“Kill him with his own gun”: D.C. cops describe confronting the Capitol mob

If you can spare the time, don’t just watch the clip below. Read the Washington Post’s account of how bad it got for the D.C. and Capitol Police. One officer seen in the video, Michael Fanone, raced to the scene (“They were overthrowing the Capitol, the seat of democracy, and I f—ing went”) only to end up being dragged down the stairs and clubbed repeatedly in the now-famous video that circulated on the Internet in the days after. Fanone says he was hit with a stun gun and suffered a “mild” heart attack while the mob of degenerates around him chanted “USA!” and “We got one!” Other officers had to face people armed with “metal poles ripped from scaffolding, wooden 2-by-4 boards, bats, sledgehammers, table legs and 50-pound fire extinguishers.” Almost 60 ended up being wounded before the day was done.

The standoff in the West Terrace tunnel sounds like Thermopylae, a few dozen cops blocking an entrance sought by a few thousand protesters.

Kyle got the officers inside and closed the doors. He thought they were safe, that the Capitol doors and windows were fortified to withstand blows and bullets. He found out quickly they were not. Thirty seconds later, people outside had already bashed them open and were headed inside. Officers raced forward to confront the mob in the vestibule.

The violent standoff would last hours.

Officers lined up six deep and five abreast. “We all just made a decision,” Kyle said. “We weren’t going to let these individuals in the building. No matter what.”

Rioters employed bear spray and other chemical irritants that blinded officers and threw smoke grenades that turned the tunnel pitch black. “If you didn’t have a gas mask,” Kyle said — and many officers didn’t — “it was almost impossible to breathe.”

The number of officers changed by the minute — anywhere between 30 and 60 — depending on injuries and how long it took to step aside, recover from the gas that seared their lungs, and get back into battle.

The common thread in the cops’ accounts is rioters insisting repeatedly that they were allies while they attacked them, so intent were these people on presenting themselves as some vanguard of Trump-style “law and order” while they ransacked the g-ddamned Capitol. Fanone remembers being hit by a pole with a “thin blue line” flag on it, an irony so cartoonish that no work of fiction would stoop to it.

It was a true team effort too. The FBI is investigating no fewer than 37 people for the death of Officer Brian Sicknick. The feds have been cagey about releasing details of Sicknick’s death apart from leaking the detail that he was hit with a heavy fire extinguisher. You’re left to wonder if he wasn’t set upon by the crowd too, whether stomped, beaten, or what have you. (Remember that the feds have also said that the scene in the Capitol was worse than the public knows, another possible allusion to what happened to Sicknick.) I don’t know how else 37 people would be targets.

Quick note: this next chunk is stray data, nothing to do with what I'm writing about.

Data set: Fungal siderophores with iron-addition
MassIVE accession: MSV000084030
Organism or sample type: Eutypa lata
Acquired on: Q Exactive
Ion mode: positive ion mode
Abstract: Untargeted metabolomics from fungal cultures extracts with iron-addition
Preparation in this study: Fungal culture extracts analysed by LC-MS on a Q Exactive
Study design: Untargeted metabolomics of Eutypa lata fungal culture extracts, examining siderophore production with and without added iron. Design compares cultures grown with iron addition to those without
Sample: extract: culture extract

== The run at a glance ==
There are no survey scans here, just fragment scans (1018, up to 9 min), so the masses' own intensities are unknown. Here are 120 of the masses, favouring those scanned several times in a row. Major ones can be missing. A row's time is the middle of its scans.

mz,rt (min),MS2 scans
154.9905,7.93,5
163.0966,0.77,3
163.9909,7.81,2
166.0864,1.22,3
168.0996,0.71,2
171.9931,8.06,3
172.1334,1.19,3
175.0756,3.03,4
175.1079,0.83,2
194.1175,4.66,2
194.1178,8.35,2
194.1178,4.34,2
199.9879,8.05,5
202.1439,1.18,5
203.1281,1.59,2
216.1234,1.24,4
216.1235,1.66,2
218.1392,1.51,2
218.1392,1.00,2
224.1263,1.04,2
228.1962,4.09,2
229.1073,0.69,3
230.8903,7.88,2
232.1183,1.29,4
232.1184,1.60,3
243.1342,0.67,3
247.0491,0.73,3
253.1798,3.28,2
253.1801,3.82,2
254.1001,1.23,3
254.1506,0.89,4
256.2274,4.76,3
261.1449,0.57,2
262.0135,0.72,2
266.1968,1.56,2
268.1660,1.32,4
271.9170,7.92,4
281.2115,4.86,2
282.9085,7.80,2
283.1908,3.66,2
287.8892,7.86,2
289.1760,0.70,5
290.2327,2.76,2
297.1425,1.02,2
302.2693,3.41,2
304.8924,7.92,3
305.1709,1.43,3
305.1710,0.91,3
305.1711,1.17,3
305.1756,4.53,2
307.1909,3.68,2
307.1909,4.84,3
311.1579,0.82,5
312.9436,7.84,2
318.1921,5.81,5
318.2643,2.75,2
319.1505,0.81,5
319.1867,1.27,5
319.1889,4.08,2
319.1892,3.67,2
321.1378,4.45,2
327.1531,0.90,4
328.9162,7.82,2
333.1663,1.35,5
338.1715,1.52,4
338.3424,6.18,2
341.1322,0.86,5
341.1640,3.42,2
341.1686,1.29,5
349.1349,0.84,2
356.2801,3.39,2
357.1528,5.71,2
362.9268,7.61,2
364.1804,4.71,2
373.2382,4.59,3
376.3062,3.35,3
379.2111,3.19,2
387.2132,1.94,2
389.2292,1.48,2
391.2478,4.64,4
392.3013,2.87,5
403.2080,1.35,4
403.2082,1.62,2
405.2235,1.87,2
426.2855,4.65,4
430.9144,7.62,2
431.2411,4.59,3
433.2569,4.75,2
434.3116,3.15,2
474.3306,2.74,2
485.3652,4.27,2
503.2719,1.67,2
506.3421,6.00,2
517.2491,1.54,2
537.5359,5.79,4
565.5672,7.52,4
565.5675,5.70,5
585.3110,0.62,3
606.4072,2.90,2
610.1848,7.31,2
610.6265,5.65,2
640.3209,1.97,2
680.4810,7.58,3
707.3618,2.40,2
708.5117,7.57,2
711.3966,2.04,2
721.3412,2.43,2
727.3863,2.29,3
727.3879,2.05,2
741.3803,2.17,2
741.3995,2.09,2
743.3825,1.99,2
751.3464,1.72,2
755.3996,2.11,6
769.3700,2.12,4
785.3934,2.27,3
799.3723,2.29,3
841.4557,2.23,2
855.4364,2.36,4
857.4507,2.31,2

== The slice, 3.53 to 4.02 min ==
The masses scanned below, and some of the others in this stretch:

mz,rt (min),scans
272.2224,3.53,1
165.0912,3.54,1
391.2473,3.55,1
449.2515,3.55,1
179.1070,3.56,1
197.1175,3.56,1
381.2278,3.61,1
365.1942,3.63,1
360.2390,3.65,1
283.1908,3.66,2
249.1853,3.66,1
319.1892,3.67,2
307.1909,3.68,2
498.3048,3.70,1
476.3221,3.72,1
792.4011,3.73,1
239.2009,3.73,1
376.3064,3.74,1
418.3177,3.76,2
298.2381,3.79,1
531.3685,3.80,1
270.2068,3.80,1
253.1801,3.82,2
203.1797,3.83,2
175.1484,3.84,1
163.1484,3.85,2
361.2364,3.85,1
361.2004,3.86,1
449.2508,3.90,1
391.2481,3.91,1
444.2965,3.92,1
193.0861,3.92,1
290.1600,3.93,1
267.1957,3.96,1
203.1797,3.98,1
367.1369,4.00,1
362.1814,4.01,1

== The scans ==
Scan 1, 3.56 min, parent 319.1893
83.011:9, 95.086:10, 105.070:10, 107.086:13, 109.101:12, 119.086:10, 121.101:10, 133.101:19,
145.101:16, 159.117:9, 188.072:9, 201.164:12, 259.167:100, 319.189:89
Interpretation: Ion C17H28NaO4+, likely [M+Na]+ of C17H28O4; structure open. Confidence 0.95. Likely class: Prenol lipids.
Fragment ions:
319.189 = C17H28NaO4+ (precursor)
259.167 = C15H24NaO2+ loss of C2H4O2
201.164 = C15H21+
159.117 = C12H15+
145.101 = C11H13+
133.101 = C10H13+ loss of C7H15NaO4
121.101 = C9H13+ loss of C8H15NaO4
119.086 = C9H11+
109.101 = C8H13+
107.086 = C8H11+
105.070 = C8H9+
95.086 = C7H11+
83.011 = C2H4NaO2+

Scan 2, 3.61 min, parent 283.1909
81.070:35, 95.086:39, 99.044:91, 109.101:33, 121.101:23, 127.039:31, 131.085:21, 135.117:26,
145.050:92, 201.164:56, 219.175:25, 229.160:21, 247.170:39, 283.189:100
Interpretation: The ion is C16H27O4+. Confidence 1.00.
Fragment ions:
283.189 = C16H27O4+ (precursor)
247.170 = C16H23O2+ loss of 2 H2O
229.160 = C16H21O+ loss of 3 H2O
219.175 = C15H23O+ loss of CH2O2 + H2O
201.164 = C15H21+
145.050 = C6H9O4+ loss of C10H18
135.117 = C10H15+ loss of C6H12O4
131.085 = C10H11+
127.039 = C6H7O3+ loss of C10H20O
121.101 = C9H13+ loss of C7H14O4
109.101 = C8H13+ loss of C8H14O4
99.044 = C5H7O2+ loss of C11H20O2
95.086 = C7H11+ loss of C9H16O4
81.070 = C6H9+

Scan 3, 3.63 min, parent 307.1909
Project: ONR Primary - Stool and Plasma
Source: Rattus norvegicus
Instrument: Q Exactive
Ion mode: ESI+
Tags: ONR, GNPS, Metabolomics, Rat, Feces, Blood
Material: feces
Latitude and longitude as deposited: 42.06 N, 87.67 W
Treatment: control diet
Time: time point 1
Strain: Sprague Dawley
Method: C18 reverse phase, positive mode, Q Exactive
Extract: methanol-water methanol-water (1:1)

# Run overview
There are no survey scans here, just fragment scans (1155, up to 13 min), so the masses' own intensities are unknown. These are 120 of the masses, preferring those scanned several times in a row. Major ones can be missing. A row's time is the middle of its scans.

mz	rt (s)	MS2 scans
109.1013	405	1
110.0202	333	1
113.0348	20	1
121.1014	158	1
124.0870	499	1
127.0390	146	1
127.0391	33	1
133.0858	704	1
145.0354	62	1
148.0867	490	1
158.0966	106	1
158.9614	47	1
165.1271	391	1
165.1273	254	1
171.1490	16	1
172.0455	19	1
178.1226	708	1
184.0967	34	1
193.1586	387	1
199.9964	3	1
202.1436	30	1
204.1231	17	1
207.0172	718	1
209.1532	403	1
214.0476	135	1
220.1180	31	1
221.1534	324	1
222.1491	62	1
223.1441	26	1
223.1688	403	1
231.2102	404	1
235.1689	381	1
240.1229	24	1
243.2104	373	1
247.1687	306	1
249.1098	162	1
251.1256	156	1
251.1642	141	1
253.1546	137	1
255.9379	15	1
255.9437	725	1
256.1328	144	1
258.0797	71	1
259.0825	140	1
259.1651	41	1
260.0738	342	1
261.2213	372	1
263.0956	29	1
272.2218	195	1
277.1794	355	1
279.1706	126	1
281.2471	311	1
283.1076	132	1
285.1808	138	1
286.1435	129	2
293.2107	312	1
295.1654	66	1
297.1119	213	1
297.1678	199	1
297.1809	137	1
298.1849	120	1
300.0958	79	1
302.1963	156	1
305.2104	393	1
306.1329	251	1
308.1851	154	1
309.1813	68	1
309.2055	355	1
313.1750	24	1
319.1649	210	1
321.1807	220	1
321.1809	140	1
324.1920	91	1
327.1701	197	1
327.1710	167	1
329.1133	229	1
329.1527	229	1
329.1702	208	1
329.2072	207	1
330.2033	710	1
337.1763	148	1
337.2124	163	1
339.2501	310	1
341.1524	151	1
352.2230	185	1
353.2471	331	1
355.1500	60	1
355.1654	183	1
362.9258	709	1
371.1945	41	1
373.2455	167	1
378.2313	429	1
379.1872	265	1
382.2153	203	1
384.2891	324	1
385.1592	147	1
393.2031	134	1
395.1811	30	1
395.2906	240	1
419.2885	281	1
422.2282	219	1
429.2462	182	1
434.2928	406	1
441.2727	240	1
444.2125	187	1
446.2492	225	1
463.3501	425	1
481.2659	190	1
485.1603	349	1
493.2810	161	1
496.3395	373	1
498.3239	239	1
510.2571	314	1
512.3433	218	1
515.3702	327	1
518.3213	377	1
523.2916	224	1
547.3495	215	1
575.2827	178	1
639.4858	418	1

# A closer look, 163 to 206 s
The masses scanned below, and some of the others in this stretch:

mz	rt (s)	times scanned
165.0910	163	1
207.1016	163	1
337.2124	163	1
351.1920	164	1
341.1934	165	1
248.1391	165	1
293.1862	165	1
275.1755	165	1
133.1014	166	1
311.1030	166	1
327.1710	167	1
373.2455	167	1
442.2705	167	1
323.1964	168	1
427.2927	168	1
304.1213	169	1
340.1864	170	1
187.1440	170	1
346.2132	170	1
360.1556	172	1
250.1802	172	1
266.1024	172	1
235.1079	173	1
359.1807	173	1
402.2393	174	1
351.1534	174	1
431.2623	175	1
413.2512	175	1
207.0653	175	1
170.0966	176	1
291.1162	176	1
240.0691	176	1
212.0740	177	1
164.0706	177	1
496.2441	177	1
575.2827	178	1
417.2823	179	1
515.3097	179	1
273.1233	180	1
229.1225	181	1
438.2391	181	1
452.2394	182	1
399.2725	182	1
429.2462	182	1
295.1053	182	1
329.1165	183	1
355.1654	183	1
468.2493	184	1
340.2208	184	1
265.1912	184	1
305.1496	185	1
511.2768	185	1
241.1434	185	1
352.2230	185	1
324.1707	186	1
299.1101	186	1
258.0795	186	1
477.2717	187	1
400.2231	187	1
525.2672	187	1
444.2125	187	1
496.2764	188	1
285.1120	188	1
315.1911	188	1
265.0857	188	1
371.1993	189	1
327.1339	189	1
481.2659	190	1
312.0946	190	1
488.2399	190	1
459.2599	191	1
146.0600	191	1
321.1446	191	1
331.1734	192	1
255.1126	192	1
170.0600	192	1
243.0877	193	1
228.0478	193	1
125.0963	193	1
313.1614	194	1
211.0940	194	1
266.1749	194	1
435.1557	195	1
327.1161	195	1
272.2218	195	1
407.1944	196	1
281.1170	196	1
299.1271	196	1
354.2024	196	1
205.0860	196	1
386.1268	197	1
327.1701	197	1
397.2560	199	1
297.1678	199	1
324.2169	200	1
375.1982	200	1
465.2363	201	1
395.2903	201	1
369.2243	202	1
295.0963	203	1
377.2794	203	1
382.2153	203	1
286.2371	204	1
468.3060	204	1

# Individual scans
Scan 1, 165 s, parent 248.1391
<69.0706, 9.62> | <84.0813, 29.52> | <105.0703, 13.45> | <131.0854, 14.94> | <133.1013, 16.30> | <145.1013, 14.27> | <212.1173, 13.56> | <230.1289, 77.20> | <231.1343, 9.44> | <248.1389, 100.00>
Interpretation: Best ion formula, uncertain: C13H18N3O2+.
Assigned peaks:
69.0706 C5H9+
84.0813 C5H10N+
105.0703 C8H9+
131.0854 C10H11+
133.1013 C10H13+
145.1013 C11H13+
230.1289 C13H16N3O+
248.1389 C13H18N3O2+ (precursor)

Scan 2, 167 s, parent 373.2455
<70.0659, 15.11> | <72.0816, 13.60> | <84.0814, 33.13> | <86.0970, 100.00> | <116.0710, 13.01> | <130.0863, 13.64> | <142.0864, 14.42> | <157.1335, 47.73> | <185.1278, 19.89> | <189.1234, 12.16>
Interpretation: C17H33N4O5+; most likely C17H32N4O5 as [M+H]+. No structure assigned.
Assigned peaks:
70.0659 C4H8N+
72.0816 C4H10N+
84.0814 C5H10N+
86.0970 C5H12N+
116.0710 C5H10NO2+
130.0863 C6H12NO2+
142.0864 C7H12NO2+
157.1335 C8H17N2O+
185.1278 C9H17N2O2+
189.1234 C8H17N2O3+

“Mob” may not be the right word for all of the participants either. “Everything they did was in a military fashion,” said one cop to WaPo about a group of people he saw on the Capitol steps using “hand signals” and flags to indicate their positions. Yesterday a filing in the case of the “QAnon Shaman” suggested that some were there for the purpose of executing lawmakers:

The detention memo, written by Justice Department lawyers in Arizona, goes into greater detail about the FBI’s investigation into Chansley, revealing that he left a note for Pence warning that “it’s only a matter of time, justice is coming.”

“Strong evidence, including Chansley’s own words and actions at the Capitol, supports that the intent of the Capitol rioters was to capture and assassinate elected officials in the United States government,” prosecutors wrote.

I’m not sure why anyone would bring flex cuffs to the scene of an insurrection unless they were planning to take hostages, at a minimum.

Nine days later, here’s where we are as Washington gears up for an inauguration and some sort of massive “armed protest” on Sunday:

The creation of a “green zone” in the capital of the United States has me tempted to say this must be rock bottom, but we all know it isn’t. Even if D.C.’s Iraq-style security measures are enough to deter domestic terrorists, 50 state capitols remain largely exposed. And since there are only so many National Guardsmen to go around, every Guard member who’s stationed in Washington to prevent a terror attack isn’t stationed back home to prevent a terror attack there. “[M]any of the people committing violence at these rallies have been conditioned to believe that law enforcement will allow it to happen,” said one expert to Time magazine about the threat this weekend. If nothing else good came from the Capitol riot, maybe that’s one thing that did — hard evidence for would-be insurrectionists that cops aren’t just going to stand aside and let some degenerate lynch lawmakers because they have “back the blue” on the t-shirt they’re wearing.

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